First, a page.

George Paterson devoted his working life to the Colonial Service. He was Chief Justice of Northern Rhodesia from 1957 to 1961, and before that Attorney-General in Ghana, until he was sacked by President Kwame Nkrumah for not bending the law to his purposes.
Paterson was born in 1906, in St George's, Grenada, one of the most attractive islands in the then British West Indies. He was proud of being the fifth George Paterson in descent from Lt-Col George Paterson of Aberdeen, who had settled on the tiny island in 1784 and served twice as President (or Governor).
The President's descendants served the island well - Sir George Paterson's father was the much-loved colonial surgeon Dr George Paterson; his uncle was Attorney-General and Administrator of Grenada and St Vincent; and George Paterson Street in Grenville was named after his grandfather.
Paterson himself was educated at Grenada Boys' School, from where in 1924 he won the Island Scholarship to St John's College, Cambridge, and read History. From Cambridge he joined the Colonial Service, and was appointed to the Nigerian Administration in 1929. With a strong sense of moral rectitude, he went on to serve in Africa for the next 32 years, in the colonies of Nigeria, Tanganyika (Tanzania), Sierra Leone, the Gold Coast (Ghana) and Northern Rhodesia (Zambia). When not working, he was a good big-game shot, played tennis and polo, and fished.
In 1935 he married Audrey, daughter of Major C.C.B. Morris, Chief of the London Fire Brigade, at Southwark Cathedral. The guard of honour was made up of firemen with raised fire-axes.
During the Second World War he served with the 6th King's African Rifles, being wounded in 1940 at the Battle of Namuruputh, in Kenya. As Lt-Col Paterson, he was appointed a military OBE in 1946, and later that year as Solicitor General, Tanganyika. Three years later he was Solicitor- General in Sierra Leone.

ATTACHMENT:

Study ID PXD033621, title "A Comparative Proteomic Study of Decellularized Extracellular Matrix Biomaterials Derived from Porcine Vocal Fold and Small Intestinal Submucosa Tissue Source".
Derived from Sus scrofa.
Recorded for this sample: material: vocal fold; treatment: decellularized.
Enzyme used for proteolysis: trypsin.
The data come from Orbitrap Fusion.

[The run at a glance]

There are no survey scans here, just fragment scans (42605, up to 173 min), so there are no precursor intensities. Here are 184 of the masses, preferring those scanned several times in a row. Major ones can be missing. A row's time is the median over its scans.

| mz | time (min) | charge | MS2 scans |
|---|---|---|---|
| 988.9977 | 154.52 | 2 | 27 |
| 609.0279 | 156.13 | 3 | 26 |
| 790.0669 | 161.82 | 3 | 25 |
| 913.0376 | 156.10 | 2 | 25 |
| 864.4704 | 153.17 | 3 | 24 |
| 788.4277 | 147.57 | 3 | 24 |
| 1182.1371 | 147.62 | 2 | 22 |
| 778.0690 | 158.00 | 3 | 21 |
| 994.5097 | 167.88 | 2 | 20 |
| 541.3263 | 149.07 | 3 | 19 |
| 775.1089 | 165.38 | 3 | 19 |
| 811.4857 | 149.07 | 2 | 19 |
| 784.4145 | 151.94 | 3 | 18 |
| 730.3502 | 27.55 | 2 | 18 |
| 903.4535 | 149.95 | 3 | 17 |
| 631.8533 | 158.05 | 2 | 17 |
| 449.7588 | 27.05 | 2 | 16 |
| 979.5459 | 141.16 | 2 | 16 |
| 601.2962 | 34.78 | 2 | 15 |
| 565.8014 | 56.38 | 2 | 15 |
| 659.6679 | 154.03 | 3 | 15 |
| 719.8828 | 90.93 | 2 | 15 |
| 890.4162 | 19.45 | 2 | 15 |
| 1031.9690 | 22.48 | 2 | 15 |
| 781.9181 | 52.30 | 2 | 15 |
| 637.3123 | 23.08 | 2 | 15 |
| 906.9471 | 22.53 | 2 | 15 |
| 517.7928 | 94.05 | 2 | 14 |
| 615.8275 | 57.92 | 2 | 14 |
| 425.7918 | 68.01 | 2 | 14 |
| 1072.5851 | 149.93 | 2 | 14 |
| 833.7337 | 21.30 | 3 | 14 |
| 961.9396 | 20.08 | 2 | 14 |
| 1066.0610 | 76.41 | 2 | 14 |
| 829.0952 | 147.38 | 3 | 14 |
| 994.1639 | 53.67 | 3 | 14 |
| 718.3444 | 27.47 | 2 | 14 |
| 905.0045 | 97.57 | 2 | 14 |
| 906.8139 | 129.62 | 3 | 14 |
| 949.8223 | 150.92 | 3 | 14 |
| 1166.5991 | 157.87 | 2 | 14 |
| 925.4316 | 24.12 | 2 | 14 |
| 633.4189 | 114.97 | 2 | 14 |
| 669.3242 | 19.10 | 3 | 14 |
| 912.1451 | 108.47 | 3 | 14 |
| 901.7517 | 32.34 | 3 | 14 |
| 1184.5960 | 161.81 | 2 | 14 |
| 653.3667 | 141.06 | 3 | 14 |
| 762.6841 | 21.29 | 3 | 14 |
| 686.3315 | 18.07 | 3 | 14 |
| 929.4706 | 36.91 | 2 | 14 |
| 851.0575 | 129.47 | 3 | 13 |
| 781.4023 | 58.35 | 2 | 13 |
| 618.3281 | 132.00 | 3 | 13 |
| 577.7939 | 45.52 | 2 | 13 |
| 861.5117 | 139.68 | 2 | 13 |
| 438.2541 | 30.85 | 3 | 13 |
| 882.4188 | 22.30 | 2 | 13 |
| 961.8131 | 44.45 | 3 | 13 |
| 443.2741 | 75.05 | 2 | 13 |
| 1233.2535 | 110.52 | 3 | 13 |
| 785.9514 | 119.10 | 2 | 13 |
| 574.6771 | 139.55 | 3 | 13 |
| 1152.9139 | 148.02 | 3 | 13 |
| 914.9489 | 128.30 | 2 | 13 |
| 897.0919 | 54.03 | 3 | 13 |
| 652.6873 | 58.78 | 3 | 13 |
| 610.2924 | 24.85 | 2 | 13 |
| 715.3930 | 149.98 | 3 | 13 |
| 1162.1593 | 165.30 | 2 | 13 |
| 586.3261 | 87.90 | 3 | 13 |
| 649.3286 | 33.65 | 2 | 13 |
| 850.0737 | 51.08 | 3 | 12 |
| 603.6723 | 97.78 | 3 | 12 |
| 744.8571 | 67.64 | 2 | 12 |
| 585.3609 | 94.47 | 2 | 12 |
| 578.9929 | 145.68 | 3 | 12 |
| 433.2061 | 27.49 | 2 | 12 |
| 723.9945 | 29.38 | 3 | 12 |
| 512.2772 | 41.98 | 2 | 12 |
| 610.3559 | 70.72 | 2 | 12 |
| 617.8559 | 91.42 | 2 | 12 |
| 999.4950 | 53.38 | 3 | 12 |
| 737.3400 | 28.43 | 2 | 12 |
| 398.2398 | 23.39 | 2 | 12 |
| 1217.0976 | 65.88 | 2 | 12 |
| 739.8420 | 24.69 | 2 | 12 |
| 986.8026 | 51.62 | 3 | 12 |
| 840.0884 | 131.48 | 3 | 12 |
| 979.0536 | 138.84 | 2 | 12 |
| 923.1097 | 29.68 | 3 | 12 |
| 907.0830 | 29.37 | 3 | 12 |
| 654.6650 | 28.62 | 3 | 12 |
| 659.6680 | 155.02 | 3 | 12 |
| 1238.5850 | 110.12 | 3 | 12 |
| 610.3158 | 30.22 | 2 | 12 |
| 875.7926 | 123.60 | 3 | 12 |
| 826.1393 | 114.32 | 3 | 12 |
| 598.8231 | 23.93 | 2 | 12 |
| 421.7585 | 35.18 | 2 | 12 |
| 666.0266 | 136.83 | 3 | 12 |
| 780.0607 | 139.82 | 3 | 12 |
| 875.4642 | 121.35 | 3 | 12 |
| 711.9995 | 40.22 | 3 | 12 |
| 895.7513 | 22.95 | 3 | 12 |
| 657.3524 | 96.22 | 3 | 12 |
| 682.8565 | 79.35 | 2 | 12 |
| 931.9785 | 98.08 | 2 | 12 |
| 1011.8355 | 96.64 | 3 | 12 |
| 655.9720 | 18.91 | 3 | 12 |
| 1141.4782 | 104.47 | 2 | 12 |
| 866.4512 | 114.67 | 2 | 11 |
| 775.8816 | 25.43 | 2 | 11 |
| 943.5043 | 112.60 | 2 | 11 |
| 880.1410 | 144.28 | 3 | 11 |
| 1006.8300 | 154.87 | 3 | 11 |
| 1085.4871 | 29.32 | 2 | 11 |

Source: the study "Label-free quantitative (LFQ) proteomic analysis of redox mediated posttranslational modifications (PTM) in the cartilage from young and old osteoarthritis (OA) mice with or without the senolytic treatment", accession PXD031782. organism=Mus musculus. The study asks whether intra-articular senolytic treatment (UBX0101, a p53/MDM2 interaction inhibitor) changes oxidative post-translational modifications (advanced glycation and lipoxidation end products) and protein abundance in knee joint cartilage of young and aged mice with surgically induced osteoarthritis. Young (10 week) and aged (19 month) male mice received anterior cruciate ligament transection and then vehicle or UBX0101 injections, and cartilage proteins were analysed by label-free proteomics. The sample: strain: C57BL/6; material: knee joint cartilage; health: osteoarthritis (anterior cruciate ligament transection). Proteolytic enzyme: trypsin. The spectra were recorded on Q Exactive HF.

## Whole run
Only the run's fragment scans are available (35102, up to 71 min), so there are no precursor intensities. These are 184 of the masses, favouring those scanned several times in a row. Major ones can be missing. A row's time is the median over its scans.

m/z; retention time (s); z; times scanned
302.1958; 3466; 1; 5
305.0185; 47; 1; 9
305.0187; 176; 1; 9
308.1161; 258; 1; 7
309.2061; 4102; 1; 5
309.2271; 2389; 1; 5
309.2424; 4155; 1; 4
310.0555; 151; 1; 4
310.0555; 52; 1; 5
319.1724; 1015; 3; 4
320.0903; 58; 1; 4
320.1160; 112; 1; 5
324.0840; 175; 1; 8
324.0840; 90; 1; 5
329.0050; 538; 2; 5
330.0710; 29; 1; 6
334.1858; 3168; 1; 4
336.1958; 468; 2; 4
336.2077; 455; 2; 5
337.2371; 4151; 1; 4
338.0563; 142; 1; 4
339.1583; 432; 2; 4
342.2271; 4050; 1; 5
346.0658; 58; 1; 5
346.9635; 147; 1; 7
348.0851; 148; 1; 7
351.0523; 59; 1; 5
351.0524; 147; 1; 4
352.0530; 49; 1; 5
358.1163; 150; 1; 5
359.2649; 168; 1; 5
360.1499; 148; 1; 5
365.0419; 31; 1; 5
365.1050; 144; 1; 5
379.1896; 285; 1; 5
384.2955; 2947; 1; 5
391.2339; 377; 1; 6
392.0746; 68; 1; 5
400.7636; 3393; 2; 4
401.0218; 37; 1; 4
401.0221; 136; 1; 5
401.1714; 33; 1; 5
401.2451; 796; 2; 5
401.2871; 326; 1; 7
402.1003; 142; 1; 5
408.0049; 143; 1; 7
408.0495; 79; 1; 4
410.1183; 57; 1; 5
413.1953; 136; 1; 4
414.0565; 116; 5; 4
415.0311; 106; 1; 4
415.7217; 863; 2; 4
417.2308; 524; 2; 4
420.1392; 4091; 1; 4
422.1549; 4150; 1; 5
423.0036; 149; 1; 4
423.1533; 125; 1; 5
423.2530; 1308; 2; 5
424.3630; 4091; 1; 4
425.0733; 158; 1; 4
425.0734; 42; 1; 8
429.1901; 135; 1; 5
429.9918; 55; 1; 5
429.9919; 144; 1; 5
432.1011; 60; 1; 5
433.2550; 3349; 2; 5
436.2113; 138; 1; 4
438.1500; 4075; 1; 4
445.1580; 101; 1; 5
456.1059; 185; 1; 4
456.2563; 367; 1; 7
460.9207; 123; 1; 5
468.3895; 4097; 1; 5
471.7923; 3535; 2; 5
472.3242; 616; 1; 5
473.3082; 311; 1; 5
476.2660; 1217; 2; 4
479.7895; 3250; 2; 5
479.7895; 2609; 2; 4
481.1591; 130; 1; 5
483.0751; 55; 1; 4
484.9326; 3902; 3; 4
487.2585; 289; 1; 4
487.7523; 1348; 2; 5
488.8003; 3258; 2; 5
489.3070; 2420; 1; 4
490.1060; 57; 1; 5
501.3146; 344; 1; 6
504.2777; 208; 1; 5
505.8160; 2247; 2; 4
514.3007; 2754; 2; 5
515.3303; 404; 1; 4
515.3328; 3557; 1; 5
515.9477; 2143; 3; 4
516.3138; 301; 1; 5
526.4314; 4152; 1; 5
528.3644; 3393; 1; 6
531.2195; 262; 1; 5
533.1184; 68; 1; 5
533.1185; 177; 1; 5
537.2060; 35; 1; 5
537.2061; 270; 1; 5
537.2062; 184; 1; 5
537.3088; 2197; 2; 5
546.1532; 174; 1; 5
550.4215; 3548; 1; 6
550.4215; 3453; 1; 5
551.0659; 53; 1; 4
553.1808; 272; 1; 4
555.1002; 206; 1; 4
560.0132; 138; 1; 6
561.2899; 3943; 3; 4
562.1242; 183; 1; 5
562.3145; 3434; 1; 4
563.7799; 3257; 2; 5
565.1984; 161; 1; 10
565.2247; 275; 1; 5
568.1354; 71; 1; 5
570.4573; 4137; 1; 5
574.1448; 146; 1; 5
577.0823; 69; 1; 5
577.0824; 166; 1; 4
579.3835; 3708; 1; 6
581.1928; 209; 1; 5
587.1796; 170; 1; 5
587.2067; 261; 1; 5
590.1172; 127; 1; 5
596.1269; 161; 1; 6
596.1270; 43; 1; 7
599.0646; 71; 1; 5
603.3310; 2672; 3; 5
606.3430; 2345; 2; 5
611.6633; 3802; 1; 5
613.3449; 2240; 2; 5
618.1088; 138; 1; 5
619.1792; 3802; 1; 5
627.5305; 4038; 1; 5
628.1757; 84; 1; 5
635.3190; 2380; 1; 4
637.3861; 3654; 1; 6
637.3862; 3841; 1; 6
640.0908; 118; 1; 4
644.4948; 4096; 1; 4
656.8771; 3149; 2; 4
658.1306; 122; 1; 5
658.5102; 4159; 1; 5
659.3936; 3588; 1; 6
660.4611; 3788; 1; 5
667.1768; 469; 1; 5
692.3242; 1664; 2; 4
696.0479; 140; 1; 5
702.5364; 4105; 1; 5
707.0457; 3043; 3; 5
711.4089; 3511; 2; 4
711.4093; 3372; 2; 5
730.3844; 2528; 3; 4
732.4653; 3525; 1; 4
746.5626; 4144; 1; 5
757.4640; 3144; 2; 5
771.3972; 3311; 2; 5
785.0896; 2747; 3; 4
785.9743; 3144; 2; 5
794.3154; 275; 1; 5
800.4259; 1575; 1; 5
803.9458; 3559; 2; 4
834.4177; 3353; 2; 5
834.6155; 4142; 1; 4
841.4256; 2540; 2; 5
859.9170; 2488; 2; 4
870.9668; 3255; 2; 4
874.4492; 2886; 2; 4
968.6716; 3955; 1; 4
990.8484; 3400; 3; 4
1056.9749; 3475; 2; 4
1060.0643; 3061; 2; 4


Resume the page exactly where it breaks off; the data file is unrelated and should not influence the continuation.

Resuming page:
In 1954 he became Attorney-General of the Gold Coast, and three years later attended the country's Independence celebrations and the opening of the Kariba Dam. He rather liked President Nkrumah, but when Nkrumah attempted to deport a group of his political adversaries, Paterson insisted that the deportation was illegal and was summarily dismissed.
As Chief Justice of Northern Rhodesia from 1957, he could never get used to trying murder cases in the High Court and the consequent capital sentencing; he found the process gruelling and the outcome distressing. In 1960, on his way to South Africa, Harold Macmillan as Prime Minister visited Government House, Lusaka, and discussed with Paterson his imminent "wind of change" speech and other African matters. Paterson was not impressed with Macmillan's grasp of the African mentality or indeed his proposed solution to the remaining British colonies. It was depressing for such an honourable colonial officer, with an almost exaggerated sense of loyalty and service to the British colonies, to witness his world collapsing like a house of cards.
After a lifetime in the West Indies and Africa, he retired to Dorset (then seemingly populated with retired colonial governors and Chief Justices), where he became a pillar of the Tory party and the Anglican Church and pursued his fascination for genealogy. He was a kinsman of John Paterson, the 17th-century Archbishop of Glasgow, and had hoped to substantiate his claim to the Nova Scotia baronetcy of Paterson of Eccles, County Berwick, dormant since 1782.
George Mutlow Paterson, barrister and colonial servant: born St George's, Grenada 3 December 1906; OBE 1946; Solicitor-General, Tanganyika 1946- 49; Attorney-General, Sierra Leone 1949-54; QC (Sierra Leone) 1950; Attorney- General, Ghana 1954-57; Chief Justice, Northern Rhodesia 1957-61; Kt 1959; married 1935 Audrey Morris (one son, two daughters); died 24 January 1996.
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